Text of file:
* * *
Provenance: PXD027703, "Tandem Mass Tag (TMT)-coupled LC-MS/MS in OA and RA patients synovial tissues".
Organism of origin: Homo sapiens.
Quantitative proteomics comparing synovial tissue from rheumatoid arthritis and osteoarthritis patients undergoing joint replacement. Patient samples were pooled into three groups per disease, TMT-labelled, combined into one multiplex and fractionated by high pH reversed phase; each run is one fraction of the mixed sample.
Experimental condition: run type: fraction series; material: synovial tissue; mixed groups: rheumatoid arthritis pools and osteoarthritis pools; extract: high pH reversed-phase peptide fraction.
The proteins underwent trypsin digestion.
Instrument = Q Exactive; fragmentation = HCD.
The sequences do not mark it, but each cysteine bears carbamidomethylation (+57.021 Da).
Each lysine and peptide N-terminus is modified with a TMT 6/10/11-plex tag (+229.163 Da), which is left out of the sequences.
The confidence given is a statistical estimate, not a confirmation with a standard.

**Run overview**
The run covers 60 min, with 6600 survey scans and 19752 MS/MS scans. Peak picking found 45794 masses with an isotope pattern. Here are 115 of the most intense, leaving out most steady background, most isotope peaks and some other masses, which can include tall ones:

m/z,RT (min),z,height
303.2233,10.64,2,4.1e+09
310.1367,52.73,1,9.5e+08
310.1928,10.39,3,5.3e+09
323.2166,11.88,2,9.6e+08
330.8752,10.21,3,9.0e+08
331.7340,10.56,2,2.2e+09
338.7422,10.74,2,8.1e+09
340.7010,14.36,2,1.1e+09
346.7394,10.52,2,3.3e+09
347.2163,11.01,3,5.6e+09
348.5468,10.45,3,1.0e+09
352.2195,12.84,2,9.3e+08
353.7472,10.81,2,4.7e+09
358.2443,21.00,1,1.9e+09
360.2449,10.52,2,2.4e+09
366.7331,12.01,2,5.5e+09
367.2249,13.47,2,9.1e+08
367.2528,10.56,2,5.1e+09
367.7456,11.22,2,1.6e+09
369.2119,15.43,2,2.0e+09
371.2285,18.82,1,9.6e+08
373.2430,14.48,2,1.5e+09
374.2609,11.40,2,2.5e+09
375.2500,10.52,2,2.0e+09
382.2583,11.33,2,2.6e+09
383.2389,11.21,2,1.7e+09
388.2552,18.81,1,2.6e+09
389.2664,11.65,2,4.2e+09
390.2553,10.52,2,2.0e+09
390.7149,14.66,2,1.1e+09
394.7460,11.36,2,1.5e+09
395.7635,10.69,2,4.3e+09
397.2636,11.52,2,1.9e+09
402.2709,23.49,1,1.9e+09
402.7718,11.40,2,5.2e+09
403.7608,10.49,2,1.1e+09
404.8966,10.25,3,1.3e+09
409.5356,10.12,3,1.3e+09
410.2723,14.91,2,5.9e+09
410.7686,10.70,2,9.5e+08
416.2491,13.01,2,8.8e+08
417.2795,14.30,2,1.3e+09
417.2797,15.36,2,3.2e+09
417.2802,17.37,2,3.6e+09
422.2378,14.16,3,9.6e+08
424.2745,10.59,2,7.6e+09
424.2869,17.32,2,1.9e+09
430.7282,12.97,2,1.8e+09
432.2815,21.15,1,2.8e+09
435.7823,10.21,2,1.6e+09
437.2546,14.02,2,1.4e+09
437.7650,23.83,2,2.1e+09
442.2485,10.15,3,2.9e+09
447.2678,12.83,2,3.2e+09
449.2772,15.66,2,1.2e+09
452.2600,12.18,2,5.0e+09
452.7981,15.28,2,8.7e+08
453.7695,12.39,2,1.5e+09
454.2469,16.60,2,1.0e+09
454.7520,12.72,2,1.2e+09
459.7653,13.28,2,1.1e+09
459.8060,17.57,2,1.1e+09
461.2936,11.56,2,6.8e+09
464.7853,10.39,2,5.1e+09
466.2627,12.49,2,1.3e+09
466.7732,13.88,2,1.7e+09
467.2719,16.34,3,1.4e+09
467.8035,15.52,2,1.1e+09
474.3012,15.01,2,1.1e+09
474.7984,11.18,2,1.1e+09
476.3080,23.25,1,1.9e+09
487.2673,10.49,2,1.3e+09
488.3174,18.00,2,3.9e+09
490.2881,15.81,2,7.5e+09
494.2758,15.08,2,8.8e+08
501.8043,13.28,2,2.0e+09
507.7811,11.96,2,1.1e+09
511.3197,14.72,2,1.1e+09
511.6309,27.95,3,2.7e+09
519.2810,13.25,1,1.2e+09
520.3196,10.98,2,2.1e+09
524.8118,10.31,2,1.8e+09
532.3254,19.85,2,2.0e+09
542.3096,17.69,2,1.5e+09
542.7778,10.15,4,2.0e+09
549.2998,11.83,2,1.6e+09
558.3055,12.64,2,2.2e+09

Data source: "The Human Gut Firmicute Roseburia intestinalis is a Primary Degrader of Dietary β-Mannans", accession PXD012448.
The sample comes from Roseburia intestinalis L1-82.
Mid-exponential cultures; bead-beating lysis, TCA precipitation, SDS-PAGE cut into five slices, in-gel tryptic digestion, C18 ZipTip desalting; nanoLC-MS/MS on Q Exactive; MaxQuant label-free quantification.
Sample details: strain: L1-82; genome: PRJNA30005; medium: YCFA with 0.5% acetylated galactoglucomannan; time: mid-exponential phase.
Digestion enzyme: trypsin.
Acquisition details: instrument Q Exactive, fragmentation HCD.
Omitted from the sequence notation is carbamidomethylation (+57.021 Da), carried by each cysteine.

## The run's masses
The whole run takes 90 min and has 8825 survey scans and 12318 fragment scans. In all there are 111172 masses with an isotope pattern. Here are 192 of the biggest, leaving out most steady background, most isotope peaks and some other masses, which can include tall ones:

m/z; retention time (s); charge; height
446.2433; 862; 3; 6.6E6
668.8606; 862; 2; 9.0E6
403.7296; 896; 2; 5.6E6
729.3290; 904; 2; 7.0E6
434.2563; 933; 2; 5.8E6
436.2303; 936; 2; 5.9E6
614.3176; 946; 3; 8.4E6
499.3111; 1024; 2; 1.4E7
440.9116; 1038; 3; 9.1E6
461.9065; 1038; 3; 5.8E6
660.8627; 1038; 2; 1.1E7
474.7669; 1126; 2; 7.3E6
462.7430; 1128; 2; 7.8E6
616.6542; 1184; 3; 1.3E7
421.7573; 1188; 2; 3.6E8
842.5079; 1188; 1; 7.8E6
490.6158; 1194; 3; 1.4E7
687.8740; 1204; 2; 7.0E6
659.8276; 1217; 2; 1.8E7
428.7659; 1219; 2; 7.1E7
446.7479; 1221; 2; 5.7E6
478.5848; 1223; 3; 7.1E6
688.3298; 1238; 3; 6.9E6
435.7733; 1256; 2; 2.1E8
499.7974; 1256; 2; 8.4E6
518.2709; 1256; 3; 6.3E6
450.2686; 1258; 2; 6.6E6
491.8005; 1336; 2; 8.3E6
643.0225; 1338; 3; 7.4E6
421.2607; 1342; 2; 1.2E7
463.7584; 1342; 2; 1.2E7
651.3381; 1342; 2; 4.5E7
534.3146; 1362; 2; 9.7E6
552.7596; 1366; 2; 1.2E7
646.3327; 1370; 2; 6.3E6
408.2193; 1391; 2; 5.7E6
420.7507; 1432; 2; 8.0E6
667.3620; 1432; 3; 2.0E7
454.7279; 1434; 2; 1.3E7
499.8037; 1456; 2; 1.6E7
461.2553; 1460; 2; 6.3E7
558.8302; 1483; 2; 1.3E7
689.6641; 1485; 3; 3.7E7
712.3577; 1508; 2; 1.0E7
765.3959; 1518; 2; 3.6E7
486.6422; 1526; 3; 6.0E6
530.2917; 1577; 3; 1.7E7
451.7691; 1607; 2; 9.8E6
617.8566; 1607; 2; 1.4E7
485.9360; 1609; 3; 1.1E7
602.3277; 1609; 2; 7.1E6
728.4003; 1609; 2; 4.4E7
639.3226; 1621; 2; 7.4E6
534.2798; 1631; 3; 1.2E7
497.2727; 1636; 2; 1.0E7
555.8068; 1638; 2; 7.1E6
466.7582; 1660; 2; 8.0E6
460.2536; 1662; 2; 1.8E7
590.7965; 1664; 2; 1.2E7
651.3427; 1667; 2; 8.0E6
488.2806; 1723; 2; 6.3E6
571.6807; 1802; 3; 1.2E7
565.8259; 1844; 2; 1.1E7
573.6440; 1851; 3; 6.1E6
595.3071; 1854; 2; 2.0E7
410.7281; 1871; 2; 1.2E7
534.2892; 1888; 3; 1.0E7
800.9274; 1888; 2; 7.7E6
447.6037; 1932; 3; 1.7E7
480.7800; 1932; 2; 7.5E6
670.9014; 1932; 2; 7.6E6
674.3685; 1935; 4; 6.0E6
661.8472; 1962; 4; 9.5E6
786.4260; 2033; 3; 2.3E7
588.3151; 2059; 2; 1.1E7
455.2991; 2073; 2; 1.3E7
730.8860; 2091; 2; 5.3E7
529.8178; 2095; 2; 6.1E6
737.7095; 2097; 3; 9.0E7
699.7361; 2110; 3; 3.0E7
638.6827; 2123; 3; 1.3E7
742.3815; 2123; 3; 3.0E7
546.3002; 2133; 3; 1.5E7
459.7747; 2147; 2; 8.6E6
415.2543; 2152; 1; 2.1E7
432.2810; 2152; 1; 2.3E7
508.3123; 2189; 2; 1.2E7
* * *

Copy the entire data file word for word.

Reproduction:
Provenance: PXD027703, "Tandem Mass Tag (TMT)-coupled LC-MS/MS in OA and RA patients synovial tissues".
Organism of origin: Homo sapiens.
Quantitative proteomics comparing synovial tissue from rheumatoid arthritis and osteoarthritis patients undergoing joint replacement. Patient samples were pooled into three groups per disease, TMT-labelled, combined into one multiplex and fractionated by high pH reversed phase; each run is one fraction of the mixed sample.
Experimental condition: run type: fraction series; material: synovial tissue; mixed groups: rheumatoid arthritis pools and osteoarthritis pools; extract: high pH reversed-phase peptide fraction.
The proteins underwent trypsin digestion.
Instrument = Q Exactive; fragmentation = HCD.
The sequences do not mark it, but each cysteine bears carbamidomethylation (+57.021 Da).
Each lysine and peptide N-terminus is modified with a TMT 6/10/11-plex tag (+229.163 Da), which is left out of the sequences.
The confidence given is a statistical estimate, not a confirmation with a standard.

**Run overview**
The run covers 60 min, with 6600 survey scans and 19752 MS/MS scans. Peak picking found 45794 masses with an isotope pattern. Here are 115 of the most intense, leaving out most steady background, most isotope peaks and some other masses, which can include tall ones:

m/z,RT (min),z,height
303.2233,10.64,2,4.1e+09
310.1367,52.73,1,9.5e+08
310.1928,10.39,3,5.3e+09
323.2166,11.88,2,9.6e+08
330.8752,10.21,3,9.0e+08
331.7340,10.56,2,2.2e+09
338.7422,10.74,2,8.1e+09
340.7010,14.36,2,1.1e+09
346.7394,10.52,2,3.3e+09
347.2163,11.01,3,5.6e+09
348.5468,10.45,3,1.0e+09
352.2195,12.84,2,9.3e+08
353.7472,10.81,2,4.7e+09
358.2443,21.00,1,1.9e+09
360.2449,10.52,2,2.4e+09
366.7331,12.01,2,5.5e+09
367.2249,13.47,2,9.1e+08
367.2528,10.56,2,5.1e+09
367.7456,11.22,2,1.6e+09
369.2119,15.43,2,2.0e+09
371.2285,18.82,1,9.6e+08
373.2430,14.48,2,1.5e+09
374.2609,11.40,2,2.5e+09
375.2500,10.52,2,2.0e+09
382.2583,11.33,2,2.6e+09
383.2389,11.21,2,1.7e+09
388.2552,18.81,1,2.6e+09
389.2664,11.65,2,4.2e+09
390.2553,10.52,2,2.0e+09
390.7149,14.66,2,1.1e+09
394.7460,11.36,2,1.5e+09
395.7635,10.69,2,4.3e+09
397.2636,11.52,2,1.9e+09
402.2709,23.49,1,1.9e+09
402.7718,11.40,2,5.2e+09
403.7608,10.49,2,1.1e+09
404.8966,10.25,3,1.3e+09
409.5356,10.12,3,1.3e+09
410.2723,14.91,2,5.9e+09
410.7686,10.70,2,9.5e+08
416.2491,13.01,2,8.8e+08
417.2795,14.30,2,1.3e+09
417.2797,15.36,2,3.2e+09
417.2802,17.37,2,3.6e+09
422.2378,14.16,3,9.6e+08
424.2745,10.59,2,7.6e+09
424.2869,17.32,2,1.9e+09
430.7282,12.97,2,1.8e+09
432.2815,21.15,1,2.8e+09
435.7823,10.21,2,1.6e+09
437.2546,14.02,2,1.4e+09
437.7650,23.83,2,2.1e+09
442.2485,10.15,3,2.9e+09
447.2678,12.83,2,3.2e+09
449.2772,15.66,2,1.2e+09
452.2600,12.18,2,5.0e+09
452.7981,15.28,2,8.7e+08
453.7695,12.39,2,1.5e+09
454.2469,16.60,2,1.0e+09
454.7520,12.72,2,1.2e+09
459.7653,13.28,2,1.1e+09
459.8060,17.57,2,1.1e+09
461.2936,11.56,2,6.8e+09
464.7853,10.39,2,5.1e+09
466.2627,12.49,2,1.3e+09
466.7732,13.88,2,1.7e+09
467.2719,16.34,3,1.4e+09
467.8035,15.52,2,1.1e+09
474.3012,15.01,2,1.1e+09
474.7984,11.18,2,1.1e+09
476.3080,23.25,1,1.9e+09
487.2673,10.49,2,1.3e+09
488.3174,18.00,2,3.9e+09
490.2881,15.81,2,7.5e+09
494.2758,15.08,2,8.8e+08
501.8043,13.28,2,2.0e+09
507.7811,11.96,2,1.1e+09
511.3197,14.72,2,1.1e+09
511.6309,27.95,3,2.7e+09
519.2810,13.25,1,1.2e+09
520.3196,10.98,2,2.1e+09
524.8118,10.31,2,1.8e+09
532.3254,19.85,2,2.0e+09
542.3096,17.69,2,1.5e+09
542.7778,10.15,4,2.0e+09
549.2998,11.83,2,1.6e+09
558.3055,12.64,2,2.2e+09

Data source: "The Human Gut Firmicute Roseburia intestinalis is a Primary Degrader of Dietary β-Mannans", accession PXD012448.
The sample comes from Roseburia intestinalis L1-82.
Mid-exponential cultures; bead-beating lysis, TCA precipitation, SDS-PAGE cut into five slices, in-gel tryptic digestion, C18 ZipTip desalting; nanoLC-MS/MS on Q Exactive; MaxQuant label-free quantification.
Sample details: strain: L1-82; genome: PRJNA30005; medium: YCFA with 0.5% acetylated galactoglucomannan; time: mid-exponential phase.
Digestion enzyme: trypsin.
Acquisition details: instrument Q Exactive, fragmentation HCD.
Omitted from the sequence notation is carbamidomethylation (+57.021 Da), carried by each cysteine.

## The run's masses
The whole run takes 90 min and has 8825 survey scans and 12318 fragment scans. In all there are 111172 masses with an isotope pattern. Here are 192 of the biggest, leaving out most steady background, most isotope peaks and some other masses, which can include tall ones:

m/z; retention time (s); charge; height
446.2433; 862; 3; 6.6E6
668.8606; 862; 2; 9.0E6
403.7296; 896; 2; 5.6E6
729.3290; 904; 2; 7.0E6
434.2563; 933; 2; 5.8E6
436.2303; 936; 2; 5.9E6
614.3176; 946; 3; 8.4E6
499.3111; 1024; 2; 1.4E7
440.9116; 1038; 3; 9.1E6
461.9065; 1038; 3; 5.8E6
660.8627; 1038; 2; 1.1E7
474.7669; 1126; 2; 7.3E6
462.7430; 1128; 2; 7.8E6
616.6542; 1184; 3; 1.3E7
421.7573; 1188; 2; 3.6E8
842.5079; 1188; 1; 7.8E6
490.6158; 1194; 3; 1.4E7
687.8740; 1204; 2; 7.0E6
659.8276; 1217; 2; 1.8E7
428.7659; 1219; 2; 7.1E7
446.7479; 1221; 2; 5.7E6
478.5848; 1223; 3; 7.1E6
688.3298; 1238; 3; 6.9E6
435.7733; 1256; 2; 2.1E8
499.7974; 1256; 2; 8.4E6
518.2709; 1256; 3; 6.3E6
450.2686; 1258; 2; 6.6E6
491.8005; 1336; 2; 8.3E6
643.0225; 1338; 3; 7.4E6
421.2607; 1342; 2; 1.2E7
463.7584; 1342; 2; 1.2E7
651.3381; 1342; 2; 4.5E7
534.3146; 1362; 2; 9.7E6
552.7596; 1366; 2; 1.2E7
646.3327; 1370; 2; 6.3E6
408.2193; 1391; 2; 5.7E6
420.7507; 1432; 2; 8.0E6
667.3620; 1432; 3; 2.0E7
454.7279; 1434; 2; 1.3E7
499.8037; 1456; 2; 1.6E7
461.2553; 1460; 2; 6.3E7
558.8302; 1483; 2; 1.3E7
689.6641; 1485; 3; 3.7E7
712.3577; 1508; 2; 1.0E7
765.3959; 1518; 2; 3.6E7
486.6422; 1526; 3; 6.0E6
530.2917; 1577; 3; 1.7E7
451.7691; 1607; 2; 9.8E6
617.8566; 1607; 2; 1.4E7
485.9360; 1609; 3; 1.1E7
602.3277; 1609; 2; 7.1E6
728.4003; 1609; 2; 4.4E7
639.3226; 1621; 2; 7.4E6
534.2798; 1631; 3; 1.2E7
497.2727; 1636; 2; 1.0E7
555.8068; 1638; 2; 7.1E6
466.7582; 1660; 2; 8.0E6
460.2536; 1662; 2; 1.8E7
590.7965; 1664; 2; 1.2E7
651.3427; 1667; 2; 8.0E6
488.2806; 1723; 2; 6.3E6
571.6807; 1802; 3; 1.2E7
565.8259; 1844; 2; 1.1E7
573.6440; 1851; 3; 6.1E6
595.3071; 1854; 2; 2.0E7
410.7281; 1871; 2; 1.2E7
534.2892; 1888; 3; 1.0E7
800.9274; 1888; 2; 7.7E6
447.6037; 1932; 3; 1.7E7
480.7800; 1932; 2; 7.5E6
670.9014; 1932; 2; 7.6E6
674.3685; 1935; 4; 6.0E6
661.8472; 1962; 4; 9.5E6
786.4260; 2033; 3; 2.3E7
588.3151; 2059; 2; 1.1E7
455.2991; 2073; 2; 1.3E7
730.8860; 2091; 2; 5.3E7
529.8178; 2095; 2; 6.1E6
737.7095; 2097; 3; 9.0E7
699.7361; 2110; 3; 3.0E7
638.6827; 2123; 3; 1.3E7
742.3815; 2123; 3; 3.0E7
546.3002; 2133; 3; 1.5E7
459.7747; 2147; 2; 8.6E6
415.2543; 2152; 1; 2.1E7
432.2810; 2152; 1; 2.3E7
508.3123; 2189; 2; 1.2E7